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Reply #77: Poll could be biased due to obvious possible ulterior propaganda motives. [View All]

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Zorra Donating Member (1000+ posts) Send PM | Profile | Ignore Wed Nov-16-11 02:31 PM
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77. Poll could be biased due to obvious possible ulterior propaganda motives.
Why should we trust any poll that stems from a 1% CEO's company that might very obviously have a strong interest in manipulating public opinion against OWS and in the interests of the 1%?

Dean Debnam is CEO of Workplace Options, a leading global provider of work-life programs and employee benefits headquartered in Raleigh, N.C., that serves more than 32 million employees in over 20,000 organizations across 170 countries.

Public Policy Polling (PPP)... an American Democratic Party-affiliated polling firm based in Raleigh, North Carolina.<1><2><3> PPP was founded in 2001 by businessman and Democratic pollster Dean Debnam, the firm's current president and chief executive officer.<1><4> The company's surveys use Interactive Voice Response (IVR), an automated questionnaire used by other polling firms such as SurveyUSA and Rasmussen Reports.<5>

PPP's polls have been described as very accurate in the 2008 U.S. presidential election by The Wall Street Journal<5> and Mark Blumenthal, senior polling editor of the Huffington Post and the founding editor of,<6> among others. Although being affiliated with the Democratic Party, PPP has not exhibited a Democratic bias in its polling results; according to Nate Silver of, PPP actually had a small pro-Republican bias in its 2010 polling results.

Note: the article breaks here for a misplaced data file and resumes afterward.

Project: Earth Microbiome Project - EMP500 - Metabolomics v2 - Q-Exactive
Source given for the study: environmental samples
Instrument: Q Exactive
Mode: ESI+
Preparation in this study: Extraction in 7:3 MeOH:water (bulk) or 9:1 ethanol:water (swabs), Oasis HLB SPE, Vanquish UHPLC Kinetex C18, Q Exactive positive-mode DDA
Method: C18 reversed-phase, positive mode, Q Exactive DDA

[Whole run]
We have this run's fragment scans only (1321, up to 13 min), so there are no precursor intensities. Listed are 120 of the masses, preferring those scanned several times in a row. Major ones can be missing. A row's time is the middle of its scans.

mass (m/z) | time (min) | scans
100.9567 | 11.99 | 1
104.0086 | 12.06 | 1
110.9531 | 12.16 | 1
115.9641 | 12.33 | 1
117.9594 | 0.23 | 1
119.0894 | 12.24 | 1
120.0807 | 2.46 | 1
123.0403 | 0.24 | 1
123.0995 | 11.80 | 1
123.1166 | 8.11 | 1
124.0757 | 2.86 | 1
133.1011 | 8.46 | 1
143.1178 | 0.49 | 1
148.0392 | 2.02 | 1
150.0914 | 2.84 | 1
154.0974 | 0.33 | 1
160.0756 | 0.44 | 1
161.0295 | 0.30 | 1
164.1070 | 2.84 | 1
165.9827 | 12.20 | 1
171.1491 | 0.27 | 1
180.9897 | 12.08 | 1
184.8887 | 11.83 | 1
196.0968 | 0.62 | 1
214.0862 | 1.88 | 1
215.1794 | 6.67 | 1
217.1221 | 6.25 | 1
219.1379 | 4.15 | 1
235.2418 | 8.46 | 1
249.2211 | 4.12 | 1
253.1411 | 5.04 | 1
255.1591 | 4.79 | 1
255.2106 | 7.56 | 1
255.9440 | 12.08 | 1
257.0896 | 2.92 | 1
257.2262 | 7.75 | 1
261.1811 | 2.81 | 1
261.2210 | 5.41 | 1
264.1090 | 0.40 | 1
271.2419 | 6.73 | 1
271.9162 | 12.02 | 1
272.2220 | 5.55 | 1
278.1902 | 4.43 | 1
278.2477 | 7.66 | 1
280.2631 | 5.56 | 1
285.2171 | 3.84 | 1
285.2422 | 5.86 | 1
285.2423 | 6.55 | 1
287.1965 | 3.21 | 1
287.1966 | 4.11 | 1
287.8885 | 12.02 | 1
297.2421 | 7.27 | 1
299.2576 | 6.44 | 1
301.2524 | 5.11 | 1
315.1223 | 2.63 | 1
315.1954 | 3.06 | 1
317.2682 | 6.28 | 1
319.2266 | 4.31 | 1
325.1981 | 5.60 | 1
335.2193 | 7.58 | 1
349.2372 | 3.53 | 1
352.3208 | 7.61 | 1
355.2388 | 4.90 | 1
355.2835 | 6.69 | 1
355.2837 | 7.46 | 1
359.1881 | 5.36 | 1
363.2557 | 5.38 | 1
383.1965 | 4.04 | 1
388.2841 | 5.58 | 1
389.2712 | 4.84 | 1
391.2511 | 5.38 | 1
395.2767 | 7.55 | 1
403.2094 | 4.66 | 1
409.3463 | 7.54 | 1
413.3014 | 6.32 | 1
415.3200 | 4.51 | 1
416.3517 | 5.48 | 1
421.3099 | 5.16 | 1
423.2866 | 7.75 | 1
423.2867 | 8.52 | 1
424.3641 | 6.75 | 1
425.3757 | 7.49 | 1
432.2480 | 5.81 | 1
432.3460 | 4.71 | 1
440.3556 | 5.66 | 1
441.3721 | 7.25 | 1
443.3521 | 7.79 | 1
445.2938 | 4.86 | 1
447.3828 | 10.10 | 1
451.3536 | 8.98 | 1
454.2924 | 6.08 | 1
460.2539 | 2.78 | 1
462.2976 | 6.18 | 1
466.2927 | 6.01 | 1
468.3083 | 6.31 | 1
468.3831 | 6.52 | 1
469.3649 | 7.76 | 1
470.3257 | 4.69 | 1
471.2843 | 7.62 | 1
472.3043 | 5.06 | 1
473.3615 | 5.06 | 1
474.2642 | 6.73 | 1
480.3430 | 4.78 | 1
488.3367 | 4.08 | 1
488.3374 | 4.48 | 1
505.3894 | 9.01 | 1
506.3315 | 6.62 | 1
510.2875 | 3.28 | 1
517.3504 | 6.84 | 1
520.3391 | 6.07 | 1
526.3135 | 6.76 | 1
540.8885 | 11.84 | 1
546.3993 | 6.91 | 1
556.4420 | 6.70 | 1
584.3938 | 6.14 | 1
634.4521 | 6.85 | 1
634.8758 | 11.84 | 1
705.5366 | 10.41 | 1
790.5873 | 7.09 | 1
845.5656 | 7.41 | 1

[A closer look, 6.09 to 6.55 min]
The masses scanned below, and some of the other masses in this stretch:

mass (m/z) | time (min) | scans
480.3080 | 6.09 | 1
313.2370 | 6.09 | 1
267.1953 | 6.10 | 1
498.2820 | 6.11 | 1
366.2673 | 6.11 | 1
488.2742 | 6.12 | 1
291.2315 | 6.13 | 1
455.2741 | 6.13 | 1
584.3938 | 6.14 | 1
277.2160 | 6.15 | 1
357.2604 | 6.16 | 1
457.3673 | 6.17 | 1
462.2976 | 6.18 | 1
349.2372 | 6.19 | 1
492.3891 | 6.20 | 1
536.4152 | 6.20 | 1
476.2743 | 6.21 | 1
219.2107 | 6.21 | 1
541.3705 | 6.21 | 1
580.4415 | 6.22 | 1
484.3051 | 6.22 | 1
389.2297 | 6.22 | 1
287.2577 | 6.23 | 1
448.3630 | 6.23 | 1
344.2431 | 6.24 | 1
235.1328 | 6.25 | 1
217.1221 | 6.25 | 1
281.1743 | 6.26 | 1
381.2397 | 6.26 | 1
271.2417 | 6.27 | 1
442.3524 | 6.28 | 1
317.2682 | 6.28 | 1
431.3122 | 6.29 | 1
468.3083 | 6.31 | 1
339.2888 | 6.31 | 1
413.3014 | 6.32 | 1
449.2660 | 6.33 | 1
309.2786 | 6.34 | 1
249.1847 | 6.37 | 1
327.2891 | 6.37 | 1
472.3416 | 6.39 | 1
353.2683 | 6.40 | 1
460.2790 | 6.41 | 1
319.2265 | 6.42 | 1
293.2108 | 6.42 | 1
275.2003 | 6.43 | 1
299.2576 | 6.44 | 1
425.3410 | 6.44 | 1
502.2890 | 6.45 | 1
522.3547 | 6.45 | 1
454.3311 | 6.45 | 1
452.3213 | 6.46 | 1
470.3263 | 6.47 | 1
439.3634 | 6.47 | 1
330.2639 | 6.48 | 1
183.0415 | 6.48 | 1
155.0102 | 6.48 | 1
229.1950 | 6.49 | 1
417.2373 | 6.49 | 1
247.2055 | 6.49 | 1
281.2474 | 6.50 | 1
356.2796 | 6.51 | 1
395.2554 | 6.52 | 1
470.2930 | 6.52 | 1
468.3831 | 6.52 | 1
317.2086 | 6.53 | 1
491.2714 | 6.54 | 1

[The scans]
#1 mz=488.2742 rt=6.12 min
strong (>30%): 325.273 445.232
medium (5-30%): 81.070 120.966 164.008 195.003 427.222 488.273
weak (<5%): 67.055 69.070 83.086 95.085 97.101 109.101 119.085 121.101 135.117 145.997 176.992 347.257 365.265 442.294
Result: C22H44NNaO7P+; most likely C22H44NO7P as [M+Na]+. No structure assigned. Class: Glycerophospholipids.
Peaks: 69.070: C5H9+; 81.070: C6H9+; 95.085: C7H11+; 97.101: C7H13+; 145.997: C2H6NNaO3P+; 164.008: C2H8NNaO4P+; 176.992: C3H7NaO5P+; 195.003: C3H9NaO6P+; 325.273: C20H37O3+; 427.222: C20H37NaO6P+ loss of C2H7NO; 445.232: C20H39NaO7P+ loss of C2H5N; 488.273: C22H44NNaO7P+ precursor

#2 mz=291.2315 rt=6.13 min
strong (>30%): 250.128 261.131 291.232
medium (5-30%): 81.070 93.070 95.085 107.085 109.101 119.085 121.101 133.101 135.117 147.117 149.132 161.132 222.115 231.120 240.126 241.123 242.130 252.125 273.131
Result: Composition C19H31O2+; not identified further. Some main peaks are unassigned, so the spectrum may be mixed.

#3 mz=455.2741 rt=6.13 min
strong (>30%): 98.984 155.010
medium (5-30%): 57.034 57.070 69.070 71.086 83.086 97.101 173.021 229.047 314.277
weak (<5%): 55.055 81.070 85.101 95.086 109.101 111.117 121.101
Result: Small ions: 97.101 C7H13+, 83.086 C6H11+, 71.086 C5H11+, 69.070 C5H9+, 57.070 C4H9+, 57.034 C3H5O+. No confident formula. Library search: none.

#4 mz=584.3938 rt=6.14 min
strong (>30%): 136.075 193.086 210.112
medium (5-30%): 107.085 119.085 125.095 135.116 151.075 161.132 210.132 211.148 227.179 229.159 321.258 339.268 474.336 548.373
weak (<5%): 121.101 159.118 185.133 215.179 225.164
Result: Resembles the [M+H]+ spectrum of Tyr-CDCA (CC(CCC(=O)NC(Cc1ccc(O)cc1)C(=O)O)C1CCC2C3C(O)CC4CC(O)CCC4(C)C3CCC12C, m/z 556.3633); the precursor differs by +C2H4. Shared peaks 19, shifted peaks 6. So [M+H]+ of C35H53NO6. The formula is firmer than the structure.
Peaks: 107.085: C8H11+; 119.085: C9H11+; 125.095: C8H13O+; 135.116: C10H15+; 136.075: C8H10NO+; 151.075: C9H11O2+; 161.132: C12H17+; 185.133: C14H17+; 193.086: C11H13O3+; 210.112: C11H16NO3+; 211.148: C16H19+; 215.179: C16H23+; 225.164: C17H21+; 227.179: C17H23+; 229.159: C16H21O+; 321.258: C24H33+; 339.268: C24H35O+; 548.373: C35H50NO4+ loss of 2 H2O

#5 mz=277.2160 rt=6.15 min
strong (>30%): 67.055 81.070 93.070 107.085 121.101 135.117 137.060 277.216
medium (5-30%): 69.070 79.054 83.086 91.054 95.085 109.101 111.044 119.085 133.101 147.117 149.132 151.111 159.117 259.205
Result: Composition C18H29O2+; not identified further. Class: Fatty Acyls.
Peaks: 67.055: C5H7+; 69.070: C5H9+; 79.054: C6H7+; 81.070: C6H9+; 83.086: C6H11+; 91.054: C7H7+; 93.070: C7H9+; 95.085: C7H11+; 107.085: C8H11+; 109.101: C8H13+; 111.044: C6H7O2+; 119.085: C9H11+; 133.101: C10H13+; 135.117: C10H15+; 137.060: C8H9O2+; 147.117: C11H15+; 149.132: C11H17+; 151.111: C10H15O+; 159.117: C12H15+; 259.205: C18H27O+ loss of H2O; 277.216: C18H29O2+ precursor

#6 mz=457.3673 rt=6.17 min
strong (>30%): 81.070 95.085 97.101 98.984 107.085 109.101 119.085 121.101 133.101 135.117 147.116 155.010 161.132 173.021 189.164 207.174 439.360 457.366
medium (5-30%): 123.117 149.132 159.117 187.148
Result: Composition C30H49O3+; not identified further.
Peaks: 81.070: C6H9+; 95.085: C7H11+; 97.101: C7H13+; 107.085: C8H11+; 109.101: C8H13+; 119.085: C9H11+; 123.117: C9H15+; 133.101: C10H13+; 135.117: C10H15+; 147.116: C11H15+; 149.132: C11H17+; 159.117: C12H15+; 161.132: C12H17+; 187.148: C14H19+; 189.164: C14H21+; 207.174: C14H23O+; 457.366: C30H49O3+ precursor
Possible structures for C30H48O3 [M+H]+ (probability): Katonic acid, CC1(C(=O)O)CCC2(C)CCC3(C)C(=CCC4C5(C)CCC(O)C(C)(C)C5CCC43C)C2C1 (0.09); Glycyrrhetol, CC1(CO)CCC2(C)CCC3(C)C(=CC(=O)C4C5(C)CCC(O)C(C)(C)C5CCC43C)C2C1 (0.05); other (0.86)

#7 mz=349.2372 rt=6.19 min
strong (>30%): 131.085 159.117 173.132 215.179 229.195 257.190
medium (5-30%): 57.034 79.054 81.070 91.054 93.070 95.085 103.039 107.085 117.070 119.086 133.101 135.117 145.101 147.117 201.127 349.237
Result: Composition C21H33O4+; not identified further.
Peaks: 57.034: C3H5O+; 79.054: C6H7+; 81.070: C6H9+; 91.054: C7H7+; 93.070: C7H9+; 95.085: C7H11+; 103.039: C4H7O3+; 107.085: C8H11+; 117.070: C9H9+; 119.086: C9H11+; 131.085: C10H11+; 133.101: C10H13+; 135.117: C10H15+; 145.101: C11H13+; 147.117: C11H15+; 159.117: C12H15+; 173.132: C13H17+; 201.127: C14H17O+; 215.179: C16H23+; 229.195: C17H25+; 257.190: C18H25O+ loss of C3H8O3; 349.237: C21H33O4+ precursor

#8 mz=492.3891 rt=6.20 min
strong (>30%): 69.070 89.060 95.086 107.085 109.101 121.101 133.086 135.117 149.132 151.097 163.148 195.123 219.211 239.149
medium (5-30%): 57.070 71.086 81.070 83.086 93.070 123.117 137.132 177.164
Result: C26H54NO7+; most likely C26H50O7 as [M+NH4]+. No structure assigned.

Not all of the polls by Public Policy Polling have been accurate; the company has had its share of inaccurate results. Among the most notable of its mispredictions were that of the 2008 Democratic presidential primary in Pennsylvania<16> (in which it predicted an Obama victory; Clinton ultimately won by 9-10%), and that in the 2009 special election in New York's 23rd Congressional District.<17> In New York, the official Republican candidate dropped out of the race and endorsed the Democratic candidate while PPP was in the field interviewing voters. PPP's results showed the conservative candidate with a large lead; in the end, the Democrat won with a 2.3% lead.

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